I was extremely pumped before the swim because one of the athletes that I coach showed up for the race unexpectedly. He just walked up to the swim start 10 minutes before the race with a delicious looking cup of Starbucks and said “hey I’m here to support you,” which was really nice. It was also nice to have a lot of people from my running group around me and supporting me throughout the race. The water was a warm 80 degrees as we walked in to it and started floating around. I was jumping around in the water I was so ready to go. Off we went a mess of pink swim caps and legs and arms and bodies everywhere. I did not panic; I simply swam to the outskirts of the crowd and barreled forward. My swim ended up being slower than I expected but I think with improved sighting and more open water experience (I was zigzagging through the water and I went out WAY too far past the buoys to avoid the people) I could be faster. When I saw the swim finish ahead of me I pushed hard to the water’s edge. I got out, ripped my cap off and ran barefoot up the hill to the transition area. “Ran” might be a bit of a stretch...I wasn’t expecting my legs to feel so much like sea legs. An interesting slew of adrenaline inspired cuss words slipped out of my mouth as I made my way up the hill. Something to the effect of “holy sh*t this is crazy f*cking sh*t, this is intense madness...I LOVE IT!” All joking aside, I was still pumped up for the bike. My bike performance was probably the biggest surprise. I averaged 21 mph over a 12 mile VERY hilly course. I was not expecting that at all. Lots of people were passing me but I managed to hold on to a few folks and catch them on the uphills. I didn’t know that you were supposed to shift into a harder gear on the down hills and that is when a lot of people passed me. The bike to run transition was easy and exciting for me. I dismounted from my bike and my noodle legs only lasted a few seconds as I ran my bike to my racking area. I LOVED the transitions...they made me feel powerful and fast and they pumped me up for the next event.

I was excited for the run, lots of people from my running group were cheering for me. I finally felt like I was moving into my element, my event. I have done so many 5Ks before. This one was different, though. I started out too fast, I think I was excited to be running and doing my thing. I ran a 7:08 minute/mile like I would if I was JUST doing a 5K by itself. I cooled the pace a bit for the next mile and I navigated the rocky, sandy trail as it wound around the lake. I still felt good, I felt strong. My legs did not feel tired, or my mind was telling me my legs did not feel tired. I finished my goo and took water at a few of the water stops. I passed the mile 2 marker and looked up ahead. My mind saw the huge, mile-long hill in front of me and it started to go. Mile three was the hardest mile because of that hill. I felt myself slowing down. I wanted to hold on, though, so I dug deep into my reserves. I saw Oscar Lanier, one of the guys that I coached a 10K training with back in March; he was volunteering and screaming at me as I passed up the hill. His unexpected support really helped. “GOOD PACE MERCEDES! YOU GO GIRL!” he screamed at my back. I passed a lot of guys throughout the run and especially on that hill. I finally saw the finish line and I worked my way in as hard as I could. My run took me about 25 min. Those are 8:30 minute/miles which are not too shabby.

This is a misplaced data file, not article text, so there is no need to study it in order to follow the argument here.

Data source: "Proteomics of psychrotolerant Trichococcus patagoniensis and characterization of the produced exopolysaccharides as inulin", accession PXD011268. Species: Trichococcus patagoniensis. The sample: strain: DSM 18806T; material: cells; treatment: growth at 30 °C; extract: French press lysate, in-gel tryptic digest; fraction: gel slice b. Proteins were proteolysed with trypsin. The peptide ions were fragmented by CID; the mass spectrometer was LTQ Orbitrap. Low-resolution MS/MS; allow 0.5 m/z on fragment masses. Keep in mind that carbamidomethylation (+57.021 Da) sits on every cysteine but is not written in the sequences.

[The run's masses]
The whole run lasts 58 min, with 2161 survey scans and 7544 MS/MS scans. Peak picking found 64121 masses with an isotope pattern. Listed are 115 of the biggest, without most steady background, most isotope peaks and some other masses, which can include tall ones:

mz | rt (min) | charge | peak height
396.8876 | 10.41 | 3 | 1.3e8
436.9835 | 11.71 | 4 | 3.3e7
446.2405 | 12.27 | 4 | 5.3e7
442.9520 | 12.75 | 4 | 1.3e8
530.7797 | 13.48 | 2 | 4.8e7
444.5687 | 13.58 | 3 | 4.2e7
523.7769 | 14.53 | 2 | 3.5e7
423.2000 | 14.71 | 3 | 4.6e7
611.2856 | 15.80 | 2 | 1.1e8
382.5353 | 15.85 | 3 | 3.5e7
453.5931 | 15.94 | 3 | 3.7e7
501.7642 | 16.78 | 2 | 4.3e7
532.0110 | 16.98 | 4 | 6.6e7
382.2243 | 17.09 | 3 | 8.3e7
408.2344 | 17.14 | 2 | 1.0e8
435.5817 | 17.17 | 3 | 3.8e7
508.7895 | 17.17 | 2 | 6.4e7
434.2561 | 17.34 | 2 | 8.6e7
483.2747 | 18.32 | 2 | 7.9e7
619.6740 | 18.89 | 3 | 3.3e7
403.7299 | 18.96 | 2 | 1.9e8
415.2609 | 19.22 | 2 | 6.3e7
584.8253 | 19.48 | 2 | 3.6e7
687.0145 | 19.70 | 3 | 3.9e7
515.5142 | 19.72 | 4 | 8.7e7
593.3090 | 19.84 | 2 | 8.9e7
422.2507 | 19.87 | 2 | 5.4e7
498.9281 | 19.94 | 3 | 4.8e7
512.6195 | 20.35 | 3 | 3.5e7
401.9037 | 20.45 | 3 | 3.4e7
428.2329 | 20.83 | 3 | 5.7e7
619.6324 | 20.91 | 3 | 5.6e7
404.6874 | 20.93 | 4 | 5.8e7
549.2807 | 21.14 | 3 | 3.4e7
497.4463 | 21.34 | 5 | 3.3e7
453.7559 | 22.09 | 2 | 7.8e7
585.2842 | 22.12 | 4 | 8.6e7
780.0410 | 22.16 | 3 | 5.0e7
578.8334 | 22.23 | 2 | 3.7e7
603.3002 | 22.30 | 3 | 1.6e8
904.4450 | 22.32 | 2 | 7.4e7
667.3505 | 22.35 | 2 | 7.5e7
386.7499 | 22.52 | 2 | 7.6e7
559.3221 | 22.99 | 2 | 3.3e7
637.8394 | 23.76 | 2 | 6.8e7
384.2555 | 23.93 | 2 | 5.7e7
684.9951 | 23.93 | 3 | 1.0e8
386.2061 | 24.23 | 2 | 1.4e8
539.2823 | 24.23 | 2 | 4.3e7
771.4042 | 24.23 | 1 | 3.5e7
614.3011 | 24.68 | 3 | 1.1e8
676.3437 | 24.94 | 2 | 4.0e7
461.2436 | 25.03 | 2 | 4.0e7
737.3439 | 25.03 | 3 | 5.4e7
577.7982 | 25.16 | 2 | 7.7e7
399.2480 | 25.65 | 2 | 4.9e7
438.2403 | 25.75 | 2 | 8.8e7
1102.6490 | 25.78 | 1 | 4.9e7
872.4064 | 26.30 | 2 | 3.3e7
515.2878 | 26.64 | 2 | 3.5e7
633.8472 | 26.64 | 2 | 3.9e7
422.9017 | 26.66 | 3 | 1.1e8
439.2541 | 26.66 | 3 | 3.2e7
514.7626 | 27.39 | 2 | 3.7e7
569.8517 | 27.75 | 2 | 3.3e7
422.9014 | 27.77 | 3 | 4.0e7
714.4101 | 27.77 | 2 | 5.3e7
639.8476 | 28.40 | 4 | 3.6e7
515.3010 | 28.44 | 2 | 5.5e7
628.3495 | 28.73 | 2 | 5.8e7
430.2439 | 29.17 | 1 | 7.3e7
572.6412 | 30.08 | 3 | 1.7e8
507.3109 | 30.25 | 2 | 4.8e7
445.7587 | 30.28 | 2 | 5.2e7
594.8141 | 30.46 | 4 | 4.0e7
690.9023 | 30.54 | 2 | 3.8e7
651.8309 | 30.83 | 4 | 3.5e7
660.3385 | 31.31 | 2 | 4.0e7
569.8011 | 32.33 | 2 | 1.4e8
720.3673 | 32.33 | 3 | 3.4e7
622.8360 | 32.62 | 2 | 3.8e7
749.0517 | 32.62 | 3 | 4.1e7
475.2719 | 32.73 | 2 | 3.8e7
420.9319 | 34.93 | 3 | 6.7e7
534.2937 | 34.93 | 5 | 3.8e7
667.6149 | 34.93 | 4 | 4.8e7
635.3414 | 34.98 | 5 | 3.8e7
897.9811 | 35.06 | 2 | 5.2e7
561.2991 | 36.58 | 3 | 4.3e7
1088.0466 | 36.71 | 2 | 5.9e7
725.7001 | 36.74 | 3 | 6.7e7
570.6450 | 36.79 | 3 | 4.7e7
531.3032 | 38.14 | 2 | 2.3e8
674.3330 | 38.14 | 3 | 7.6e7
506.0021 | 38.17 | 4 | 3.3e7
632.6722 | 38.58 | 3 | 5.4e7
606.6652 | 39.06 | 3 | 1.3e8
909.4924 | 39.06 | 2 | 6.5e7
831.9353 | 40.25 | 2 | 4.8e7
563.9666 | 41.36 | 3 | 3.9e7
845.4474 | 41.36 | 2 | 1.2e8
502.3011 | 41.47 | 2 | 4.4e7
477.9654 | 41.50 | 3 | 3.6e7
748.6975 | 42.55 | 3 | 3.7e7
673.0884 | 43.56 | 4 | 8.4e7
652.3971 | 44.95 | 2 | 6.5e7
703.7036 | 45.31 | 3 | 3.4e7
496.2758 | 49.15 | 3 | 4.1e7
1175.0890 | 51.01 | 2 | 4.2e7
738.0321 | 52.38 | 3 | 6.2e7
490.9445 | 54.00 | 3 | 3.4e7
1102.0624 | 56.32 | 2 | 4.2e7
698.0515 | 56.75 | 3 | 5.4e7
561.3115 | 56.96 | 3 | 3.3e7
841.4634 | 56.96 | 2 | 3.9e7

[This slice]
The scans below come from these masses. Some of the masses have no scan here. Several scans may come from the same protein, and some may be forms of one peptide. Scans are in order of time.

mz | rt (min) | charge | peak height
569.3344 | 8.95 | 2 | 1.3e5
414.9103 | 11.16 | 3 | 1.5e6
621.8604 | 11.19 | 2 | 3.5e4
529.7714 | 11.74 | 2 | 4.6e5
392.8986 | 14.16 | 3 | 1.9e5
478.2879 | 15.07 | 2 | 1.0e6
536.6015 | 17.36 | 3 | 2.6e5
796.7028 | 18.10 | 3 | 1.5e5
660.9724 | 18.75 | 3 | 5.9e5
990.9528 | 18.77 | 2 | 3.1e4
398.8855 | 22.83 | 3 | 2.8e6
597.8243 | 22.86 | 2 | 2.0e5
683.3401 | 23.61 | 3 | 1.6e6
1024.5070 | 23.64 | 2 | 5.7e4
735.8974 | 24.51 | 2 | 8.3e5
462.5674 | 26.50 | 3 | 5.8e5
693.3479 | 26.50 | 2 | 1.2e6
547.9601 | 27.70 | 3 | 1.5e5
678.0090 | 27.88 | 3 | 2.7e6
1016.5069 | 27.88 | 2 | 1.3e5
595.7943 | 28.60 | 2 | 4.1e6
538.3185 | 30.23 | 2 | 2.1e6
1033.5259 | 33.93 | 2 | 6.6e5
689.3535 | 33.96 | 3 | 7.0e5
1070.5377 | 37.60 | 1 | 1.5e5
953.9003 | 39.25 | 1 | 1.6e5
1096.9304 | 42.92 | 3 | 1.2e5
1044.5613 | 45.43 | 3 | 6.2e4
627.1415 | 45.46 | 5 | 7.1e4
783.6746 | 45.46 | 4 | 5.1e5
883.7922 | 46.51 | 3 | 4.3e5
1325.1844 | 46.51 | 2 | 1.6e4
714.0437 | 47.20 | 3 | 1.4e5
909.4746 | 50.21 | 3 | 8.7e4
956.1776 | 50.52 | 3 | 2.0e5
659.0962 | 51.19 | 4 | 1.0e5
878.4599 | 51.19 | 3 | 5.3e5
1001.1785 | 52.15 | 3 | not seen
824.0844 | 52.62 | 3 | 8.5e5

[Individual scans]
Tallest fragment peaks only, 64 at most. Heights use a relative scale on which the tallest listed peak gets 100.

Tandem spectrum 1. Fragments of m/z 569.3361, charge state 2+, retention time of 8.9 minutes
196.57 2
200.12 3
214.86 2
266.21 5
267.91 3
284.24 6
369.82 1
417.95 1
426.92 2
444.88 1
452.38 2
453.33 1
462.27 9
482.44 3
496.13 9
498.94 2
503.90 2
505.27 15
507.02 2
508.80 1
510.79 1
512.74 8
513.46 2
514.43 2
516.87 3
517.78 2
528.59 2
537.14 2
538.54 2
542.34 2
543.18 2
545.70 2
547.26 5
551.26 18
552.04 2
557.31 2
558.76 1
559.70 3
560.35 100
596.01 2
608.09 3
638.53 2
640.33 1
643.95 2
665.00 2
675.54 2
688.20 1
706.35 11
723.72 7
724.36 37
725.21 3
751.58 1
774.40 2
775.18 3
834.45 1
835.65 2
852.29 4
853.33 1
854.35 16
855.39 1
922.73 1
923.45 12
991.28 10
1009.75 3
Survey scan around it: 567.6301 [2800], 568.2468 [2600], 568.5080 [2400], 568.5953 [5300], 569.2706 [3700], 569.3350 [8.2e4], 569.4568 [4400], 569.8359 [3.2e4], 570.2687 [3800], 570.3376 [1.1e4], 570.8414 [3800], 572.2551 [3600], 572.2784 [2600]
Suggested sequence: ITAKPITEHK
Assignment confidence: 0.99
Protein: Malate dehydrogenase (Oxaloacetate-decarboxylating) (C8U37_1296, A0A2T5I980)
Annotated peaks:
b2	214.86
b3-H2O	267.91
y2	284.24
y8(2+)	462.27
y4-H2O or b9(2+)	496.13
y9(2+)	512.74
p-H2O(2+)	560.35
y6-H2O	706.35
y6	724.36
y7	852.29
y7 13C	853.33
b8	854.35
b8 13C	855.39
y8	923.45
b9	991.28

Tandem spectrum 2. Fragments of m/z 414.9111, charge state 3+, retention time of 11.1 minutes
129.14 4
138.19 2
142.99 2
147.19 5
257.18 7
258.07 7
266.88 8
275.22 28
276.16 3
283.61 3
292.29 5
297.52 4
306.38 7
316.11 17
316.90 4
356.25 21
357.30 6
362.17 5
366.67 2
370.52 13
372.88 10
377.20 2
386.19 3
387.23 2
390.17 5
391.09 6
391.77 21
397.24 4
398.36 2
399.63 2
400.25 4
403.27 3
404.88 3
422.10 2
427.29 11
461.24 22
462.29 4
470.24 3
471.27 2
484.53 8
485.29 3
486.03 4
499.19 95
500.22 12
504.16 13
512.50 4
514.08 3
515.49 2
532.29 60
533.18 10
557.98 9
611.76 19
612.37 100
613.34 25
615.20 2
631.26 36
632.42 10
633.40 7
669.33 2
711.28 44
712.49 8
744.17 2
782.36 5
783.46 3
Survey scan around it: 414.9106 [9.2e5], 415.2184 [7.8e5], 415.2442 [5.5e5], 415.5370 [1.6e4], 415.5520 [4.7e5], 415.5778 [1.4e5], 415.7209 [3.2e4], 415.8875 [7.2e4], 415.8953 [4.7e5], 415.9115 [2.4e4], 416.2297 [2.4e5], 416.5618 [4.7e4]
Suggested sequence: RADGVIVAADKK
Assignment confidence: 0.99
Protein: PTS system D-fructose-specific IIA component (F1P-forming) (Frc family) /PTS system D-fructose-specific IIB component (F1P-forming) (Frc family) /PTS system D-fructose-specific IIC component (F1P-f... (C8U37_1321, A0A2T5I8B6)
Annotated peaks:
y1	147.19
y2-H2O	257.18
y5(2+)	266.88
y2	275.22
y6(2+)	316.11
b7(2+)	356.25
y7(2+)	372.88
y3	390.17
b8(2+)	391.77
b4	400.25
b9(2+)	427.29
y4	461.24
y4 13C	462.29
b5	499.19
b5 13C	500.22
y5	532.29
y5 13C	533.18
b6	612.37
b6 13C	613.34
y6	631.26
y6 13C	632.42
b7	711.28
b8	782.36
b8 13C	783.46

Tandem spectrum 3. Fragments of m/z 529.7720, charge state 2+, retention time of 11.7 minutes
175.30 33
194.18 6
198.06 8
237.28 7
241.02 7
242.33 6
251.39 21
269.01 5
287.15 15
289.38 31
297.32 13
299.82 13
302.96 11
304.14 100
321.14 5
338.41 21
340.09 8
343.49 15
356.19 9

Everyone that has told me triathlon is the best. Everyone has always asked me why had I not done one before. Everyone told me I would love it. Everyone was right, it IS the best and I should have been doing these years ago! It is a huge challenge with an even huger reward afterward. I would say it was almost as difficult mentally as the marathon. I loved it so much, despite the sea legs running up the hill after the swim, despite the noodle legs as I hopped off my bike after 12 miles of hills, despite the final charge that I had to look for deep inside on the run. It was amazing. I loved it. In other words, I am sure that I am a born triathlete! After I get my Boston Qualifying marathon and my Boston Marathon under my belt I think I am going to retire into full time triathlon training. Half Ironman here I come! I can’t believe I’m saying this only after a sprint but I’m sure I’ll be doing an Olympic sometime soon! I’ll keep ya’ll posted. Love to all who have supported and cheered me on during these weeks of training and thanks to all who were thinking about me during the race. I felt it and it helped immensely. Hearing my past marathon coach tell me “you are a triathlete” at the end was icing on my first triathlon’s cake. A coach, Percy Cerutty once said: "You only ever grow as a human being if you're outside your comfort zone." In triathlon, that would be putting it mildly.

Current book I'm reading: Eiger Dreams and Fear and Loathing in Las Vegas


  • At 8:40 AM, July 18, 2008, Anonymous Anonymous said…

    Congrats on the tri! Did you see where the wave crested, and then rolled back?.. you've got to have the right eyes....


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I am a marathoner. That means I have a tummy that could sieze a spider.